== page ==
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Racism in the Food System: How It Poisons Our Food Supply


farmworkers in the field

The classic image of an American farmer is a middle-aged white man graying at the temples and donning a pair of overalls.


It may sound like a stereotype—and it’s certainly the stereotypical image portrayed by advertisers and the media. But that doesn’t mean it’s inaccurate.


According to data from the USDA, an astounding 95.4% of American farmers in the U.S. are white. African Americans make up a paltry 1.3% of the nation’s farmers, by comparison, even though they represent 13.4% of the U.S. population.


This means Black people are underrepresented by a factor of ten in the farming industry. It’s only gotten worse over the decades. The number of Black farmers in America has plummeted from nearly 1 million in 1920 to fewer than 50,000 today.


Underrepresentation of land-owning farmers of color is just one of the many forms of racism in the food system.


It’s been this way since our country’s founding. It started with land theft and attempted genocide of Native Americans and continued with the kidnapping and enslavement of West Africans, who toiled in cotton and tobacco fields to make white men rich.


Hunger and Food Insecurity


Food access has always been racialized in the U.S. But Ronald Reagan supercharged the effort to restrict access to food in the 1980s with his thinly veiled racist war on food stamps (today called the Supplemental Nutrition Assistance Program, or SNAP).


Gutting food assistance led to a predictable rise in hunger, even among some of Reagan’s most devoted white supporters.


Food assistance programs are in fact a lifeline for many low-income whites in the U.S. According to demographic data, 39.8% of SNAP participants are white, 25.5% are African American, 10.9% are Hispanic, 2.4% are Asian, and 1% are Native American.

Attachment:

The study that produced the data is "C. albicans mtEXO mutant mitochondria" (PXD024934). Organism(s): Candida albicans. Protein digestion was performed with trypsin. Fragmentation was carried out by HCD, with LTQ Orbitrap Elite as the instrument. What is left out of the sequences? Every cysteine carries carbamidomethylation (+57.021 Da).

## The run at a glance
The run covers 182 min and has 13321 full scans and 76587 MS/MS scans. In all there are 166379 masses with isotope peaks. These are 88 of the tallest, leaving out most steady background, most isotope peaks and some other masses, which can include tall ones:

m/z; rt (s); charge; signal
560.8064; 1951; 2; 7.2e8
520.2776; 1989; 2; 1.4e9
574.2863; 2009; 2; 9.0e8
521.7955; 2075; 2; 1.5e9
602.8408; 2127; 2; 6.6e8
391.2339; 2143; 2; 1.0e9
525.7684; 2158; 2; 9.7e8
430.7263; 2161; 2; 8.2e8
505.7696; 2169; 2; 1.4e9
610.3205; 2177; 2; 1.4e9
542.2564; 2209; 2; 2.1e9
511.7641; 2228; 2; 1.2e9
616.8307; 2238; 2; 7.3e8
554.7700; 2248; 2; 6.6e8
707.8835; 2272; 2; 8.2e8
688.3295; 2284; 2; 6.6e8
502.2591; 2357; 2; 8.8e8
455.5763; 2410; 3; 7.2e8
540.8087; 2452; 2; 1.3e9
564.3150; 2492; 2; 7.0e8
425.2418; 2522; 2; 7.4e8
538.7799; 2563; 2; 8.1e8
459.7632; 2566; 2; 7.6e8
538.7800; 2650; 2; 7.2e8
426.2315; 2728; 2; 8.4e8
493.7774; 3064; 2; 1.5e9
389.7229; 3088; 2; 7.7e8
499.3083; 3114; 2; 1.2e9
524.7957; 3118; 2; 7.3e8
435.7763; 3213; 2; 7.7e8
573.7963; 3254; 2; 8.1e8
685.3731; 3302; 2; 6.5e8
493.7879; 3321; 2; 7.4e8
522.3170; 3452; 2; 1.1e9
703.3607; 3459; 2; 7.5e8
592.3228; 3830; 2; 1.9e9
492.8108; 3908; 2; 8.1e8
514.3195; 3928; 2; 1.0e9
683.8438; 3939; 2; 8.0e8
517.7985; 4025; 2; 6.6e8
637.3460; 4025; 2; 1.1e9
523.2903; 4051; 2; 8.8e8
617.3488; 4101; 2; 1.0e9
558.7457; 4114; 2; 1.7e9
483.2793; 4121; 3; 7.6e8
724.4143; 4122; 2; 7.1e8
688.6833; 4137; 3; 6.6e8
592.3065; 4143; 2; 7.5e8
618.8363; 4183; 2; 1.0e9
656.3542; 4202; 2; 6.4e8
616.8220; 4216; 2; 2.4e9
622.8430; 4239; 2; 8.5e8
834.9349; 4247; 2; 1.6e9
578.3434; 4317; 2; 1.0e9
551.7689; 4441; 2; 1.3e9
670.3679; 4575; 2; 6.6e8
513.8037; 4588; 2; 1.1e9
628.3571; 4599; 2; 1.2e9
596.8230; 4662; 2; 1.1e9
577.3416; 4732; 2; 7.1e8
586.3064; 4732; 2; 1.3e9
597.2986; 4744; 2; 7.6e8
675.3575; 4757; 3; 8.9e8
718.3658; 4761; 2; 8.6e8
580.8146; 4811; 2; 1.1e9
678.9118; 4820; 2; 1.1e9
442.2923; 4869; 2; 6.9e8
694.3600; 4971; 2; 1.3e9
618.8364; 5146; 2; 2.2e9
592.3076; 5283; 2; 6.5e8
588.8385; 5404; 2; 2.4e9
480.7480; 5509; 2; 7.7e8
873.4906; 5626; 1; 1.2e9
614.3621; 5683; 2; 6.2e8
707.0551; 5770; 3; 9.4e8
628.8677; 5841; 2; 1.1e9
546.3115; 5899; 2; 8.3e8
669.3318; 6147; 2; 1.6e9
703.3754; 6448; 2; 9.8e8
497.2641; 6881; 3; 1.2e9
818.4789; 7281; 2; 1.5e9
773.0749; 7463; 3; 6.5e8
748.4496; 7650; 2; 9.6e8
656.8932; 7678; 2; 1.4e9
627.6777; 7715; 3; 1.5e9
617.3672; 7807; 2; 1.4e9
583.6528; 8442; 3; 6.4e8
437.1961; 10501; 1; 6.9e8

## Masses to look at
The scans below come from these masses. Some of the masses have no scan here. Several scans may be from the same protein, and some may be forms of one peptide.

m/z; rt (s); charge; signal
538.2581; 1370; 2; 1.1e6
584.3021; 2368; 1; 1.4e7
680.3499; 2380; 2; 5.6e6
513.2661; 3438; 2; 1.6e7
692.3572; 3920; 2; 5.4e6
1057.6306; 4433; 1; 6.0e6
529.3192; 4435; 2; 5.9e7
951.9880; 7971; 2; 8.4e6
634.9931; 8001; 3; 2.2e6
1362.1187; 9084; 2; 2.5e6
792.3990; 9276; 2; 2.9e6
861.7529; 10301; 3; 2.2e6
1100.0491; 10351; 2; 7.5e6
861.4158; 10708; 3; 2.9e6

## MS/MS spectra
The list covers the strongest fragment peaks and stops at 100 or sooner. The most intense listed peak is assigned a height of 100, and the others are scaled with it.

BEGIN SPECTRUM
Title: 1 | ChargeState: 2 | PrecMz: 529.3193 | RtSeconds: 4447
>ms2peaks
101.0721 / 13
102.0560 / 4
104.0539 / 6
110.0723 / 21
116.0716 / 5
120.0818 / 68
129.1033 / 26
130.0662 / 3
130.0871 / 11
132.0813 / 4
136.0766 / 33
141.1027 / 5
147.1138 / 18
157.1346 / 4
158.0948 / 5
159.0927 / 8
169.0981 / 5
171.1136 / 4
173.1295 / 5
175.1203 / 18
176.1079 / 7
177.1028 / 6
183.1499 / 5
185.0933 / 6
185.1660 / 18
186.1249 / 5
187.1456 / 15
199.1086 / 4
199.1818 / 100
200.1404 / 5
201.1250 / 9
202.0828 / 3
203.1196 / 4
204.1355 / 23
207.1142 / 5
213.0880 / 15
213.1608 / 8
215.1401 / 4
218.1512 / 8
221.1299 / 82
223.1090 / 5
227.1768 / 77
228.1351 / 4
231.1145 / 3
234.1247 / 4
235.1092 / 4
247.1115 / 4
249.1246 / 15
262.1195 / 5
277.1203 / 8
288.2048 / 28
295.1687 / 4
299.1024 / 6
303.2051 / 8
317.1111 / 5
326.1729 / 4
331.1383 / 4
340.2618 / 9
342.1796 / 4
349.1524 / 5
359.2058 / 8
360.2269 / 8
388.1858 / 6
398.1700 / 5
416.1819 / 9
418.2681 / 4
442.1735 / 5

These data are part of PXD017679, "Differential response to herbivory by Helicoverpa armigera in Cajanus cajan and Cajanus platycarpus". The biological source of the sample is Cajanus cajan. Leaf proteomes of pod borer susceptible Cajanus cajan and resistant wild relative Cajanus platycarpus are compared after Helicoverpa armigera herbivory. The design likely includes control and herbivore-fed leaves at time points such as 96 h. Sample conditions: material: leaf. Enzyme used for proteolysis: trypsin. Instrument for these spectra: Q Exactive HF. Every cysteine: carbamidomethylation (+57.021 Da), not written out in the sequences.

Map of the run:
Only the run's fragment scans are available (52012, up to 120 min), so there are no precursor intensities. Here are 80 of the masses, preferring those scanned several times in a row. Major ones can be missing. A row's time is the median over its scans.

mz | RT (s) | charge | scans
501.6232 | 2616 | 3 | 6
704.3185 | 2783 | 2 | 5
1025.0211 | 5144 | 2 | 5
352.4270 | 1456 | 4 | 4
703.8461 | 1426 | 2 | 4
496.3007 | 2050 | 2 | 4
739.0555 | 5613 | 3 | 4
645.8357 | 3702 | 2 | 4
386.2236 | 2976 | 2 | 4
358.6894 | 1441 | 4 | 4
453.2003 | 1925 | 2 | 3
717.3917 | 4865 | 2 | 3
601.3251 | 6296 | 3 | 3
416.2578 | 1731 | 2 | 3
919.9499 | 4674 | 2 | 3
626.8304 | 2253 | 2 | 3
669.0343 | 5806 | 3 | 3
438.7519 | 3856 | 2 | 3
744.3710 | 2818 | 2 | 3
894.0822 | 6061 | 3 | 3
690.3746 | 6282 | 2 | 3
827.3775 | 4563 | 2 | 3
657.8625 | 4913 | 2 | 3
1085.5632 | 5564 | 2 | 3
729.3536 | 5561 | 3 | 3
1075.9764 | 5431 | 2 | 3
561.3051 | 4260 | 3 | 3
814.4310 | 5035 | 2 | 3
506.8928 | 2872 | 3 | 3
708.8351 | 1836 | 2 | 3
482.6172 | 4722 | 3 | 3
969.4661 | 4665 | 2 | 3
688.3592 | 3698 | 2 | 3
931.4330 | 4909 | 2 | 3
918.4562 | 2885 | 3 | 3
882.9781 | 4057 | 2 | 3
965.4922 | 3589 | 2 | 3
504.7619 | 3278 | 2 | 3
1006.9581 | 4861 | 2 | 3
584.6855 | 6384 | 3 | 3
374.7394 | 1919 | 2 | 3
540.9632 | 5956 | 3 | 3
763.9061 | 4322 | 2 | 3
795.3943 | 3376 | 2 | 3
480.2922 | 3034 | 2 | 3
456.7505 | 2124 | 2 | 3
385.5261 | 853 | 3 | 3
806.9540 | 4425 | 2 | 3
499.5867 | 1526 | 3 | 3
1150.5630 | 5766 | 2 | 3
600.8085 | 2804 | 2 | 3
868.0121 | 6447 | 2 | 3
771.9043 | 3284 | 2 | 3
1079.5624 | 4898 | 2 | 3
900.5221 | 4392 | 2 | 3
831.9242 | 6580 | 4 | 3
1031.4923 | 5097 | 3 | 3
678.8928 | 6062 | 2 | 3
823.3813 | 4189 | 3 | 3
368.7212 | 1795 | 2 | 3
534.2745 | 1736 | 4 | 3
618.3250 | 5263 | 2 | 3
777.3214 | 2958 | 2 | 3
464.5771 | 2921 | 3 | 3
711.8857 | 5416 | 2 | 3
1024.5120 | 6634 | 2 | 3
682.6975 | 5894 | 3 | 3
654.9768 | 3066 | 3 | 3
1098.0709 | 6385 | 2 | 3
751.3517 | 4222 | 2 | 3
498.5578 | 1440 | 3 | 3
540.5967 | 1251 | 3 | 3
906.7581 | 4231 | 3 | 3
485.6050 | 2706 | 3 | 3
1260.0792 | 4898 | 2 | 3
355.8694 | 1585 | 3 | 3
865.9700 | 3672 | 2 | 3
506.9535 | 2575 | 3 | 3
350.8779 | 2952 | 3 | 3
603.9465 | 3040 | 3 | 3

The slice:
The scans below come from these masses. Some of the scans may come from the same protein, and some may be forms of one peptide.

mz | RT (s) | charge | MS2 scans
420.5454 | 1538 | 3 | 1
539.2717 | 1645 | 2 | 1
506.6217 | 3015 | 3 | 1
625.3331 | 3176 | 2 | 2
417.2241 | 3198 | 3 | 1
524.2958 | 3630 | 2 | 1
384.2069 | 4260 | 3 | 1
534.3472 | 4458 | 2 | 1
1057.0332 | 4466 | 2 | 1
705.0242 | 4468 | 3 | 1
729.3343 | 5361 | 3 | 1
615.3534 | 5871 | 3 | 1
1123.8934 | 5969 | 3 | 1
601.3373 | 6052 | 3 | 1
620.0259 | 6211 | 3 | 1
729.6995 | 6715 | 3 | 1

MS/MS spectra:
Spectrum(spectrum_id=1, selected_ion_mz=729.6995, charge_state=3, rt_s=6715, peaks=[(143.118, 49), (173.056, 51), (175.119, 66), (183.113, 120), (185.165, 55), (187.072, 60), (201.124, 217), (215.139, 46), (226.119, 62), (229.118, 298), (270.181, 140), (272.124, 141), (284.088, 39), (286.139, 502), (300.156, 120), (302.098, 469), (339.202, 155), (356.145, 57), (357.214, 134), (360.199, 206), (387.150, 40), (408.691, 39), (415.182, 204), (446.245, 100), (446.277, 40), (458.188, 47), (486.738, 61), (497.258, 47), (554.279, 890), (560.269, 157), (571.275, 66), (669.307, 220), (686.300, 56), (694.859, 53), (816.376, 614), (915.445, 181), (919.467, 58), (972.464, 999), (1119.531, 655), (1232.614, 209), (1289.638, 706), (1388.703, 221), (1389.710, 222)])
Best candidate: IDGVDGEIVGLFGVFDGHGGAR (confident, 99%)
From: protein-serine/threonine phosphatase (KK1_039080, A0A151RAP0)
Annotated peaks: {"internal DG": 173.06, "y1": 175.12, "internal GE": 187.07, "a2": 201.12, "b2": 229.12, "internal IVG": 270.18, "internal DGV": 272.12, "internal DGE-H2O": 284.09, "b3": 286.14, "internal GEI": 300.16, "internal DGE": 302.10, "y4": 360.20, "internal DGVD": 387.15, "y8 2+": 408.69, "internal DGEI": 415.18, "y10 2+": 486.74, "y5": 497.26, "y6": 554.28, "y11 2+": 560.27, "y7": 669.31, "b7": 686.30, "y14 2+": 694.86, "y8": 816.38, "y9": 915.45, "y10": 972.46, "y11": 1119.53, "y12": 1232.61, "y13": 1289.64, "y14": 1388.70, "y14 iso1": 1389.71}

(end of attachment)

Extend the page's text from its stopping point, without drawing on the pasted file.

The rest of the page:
Yet cruel attempts to gut SNAP have never gone away, as Reagan’s racist rhetoric around food assistance has stood the test of time. Today, 1 in 10 Americans struggles with food insecurity, a problem made even worse by the pandemic.


Food Apartheid


Another glaring example of systemic racism in our food system are so-called “food deserts,” where fast food chains and corner stores stocked with fat, salt, and sugar-laden processed foods are often the only option.


“Food apartheid” is a more apt description, underscoring the fact that these food-starved areas are human created, not a fact of nature.


Black families are 2.5 times more likely to live in neighborhoods with no full-service grocery store, while Latinx families are 1.4 times as likely to lack nearby access to grocery stores.

Lack of access to healthy food has a domino effect in BIPOC communities.


Black and Latinx Americans have shorter life expectancies, get sick at younger ages, and have more severe illnesses than white Americans. And they have higher rates of obesity, diabetes, and hypertension.


Lack of access to healthy food negatively impacts children’s brain development, which can lead to poor performance in school. This in turn can increase the likelihood that BIPOC kids will enter the juvenile detention system or be incarcerated as adults.


All of this busts wide open the myth of meritocracy—the harmful idea that anyone, regardless of their race, ethnicity, or socioeconomic status can be successful in America if they just work hard enough.


Snack packs in shopping cart at supermarket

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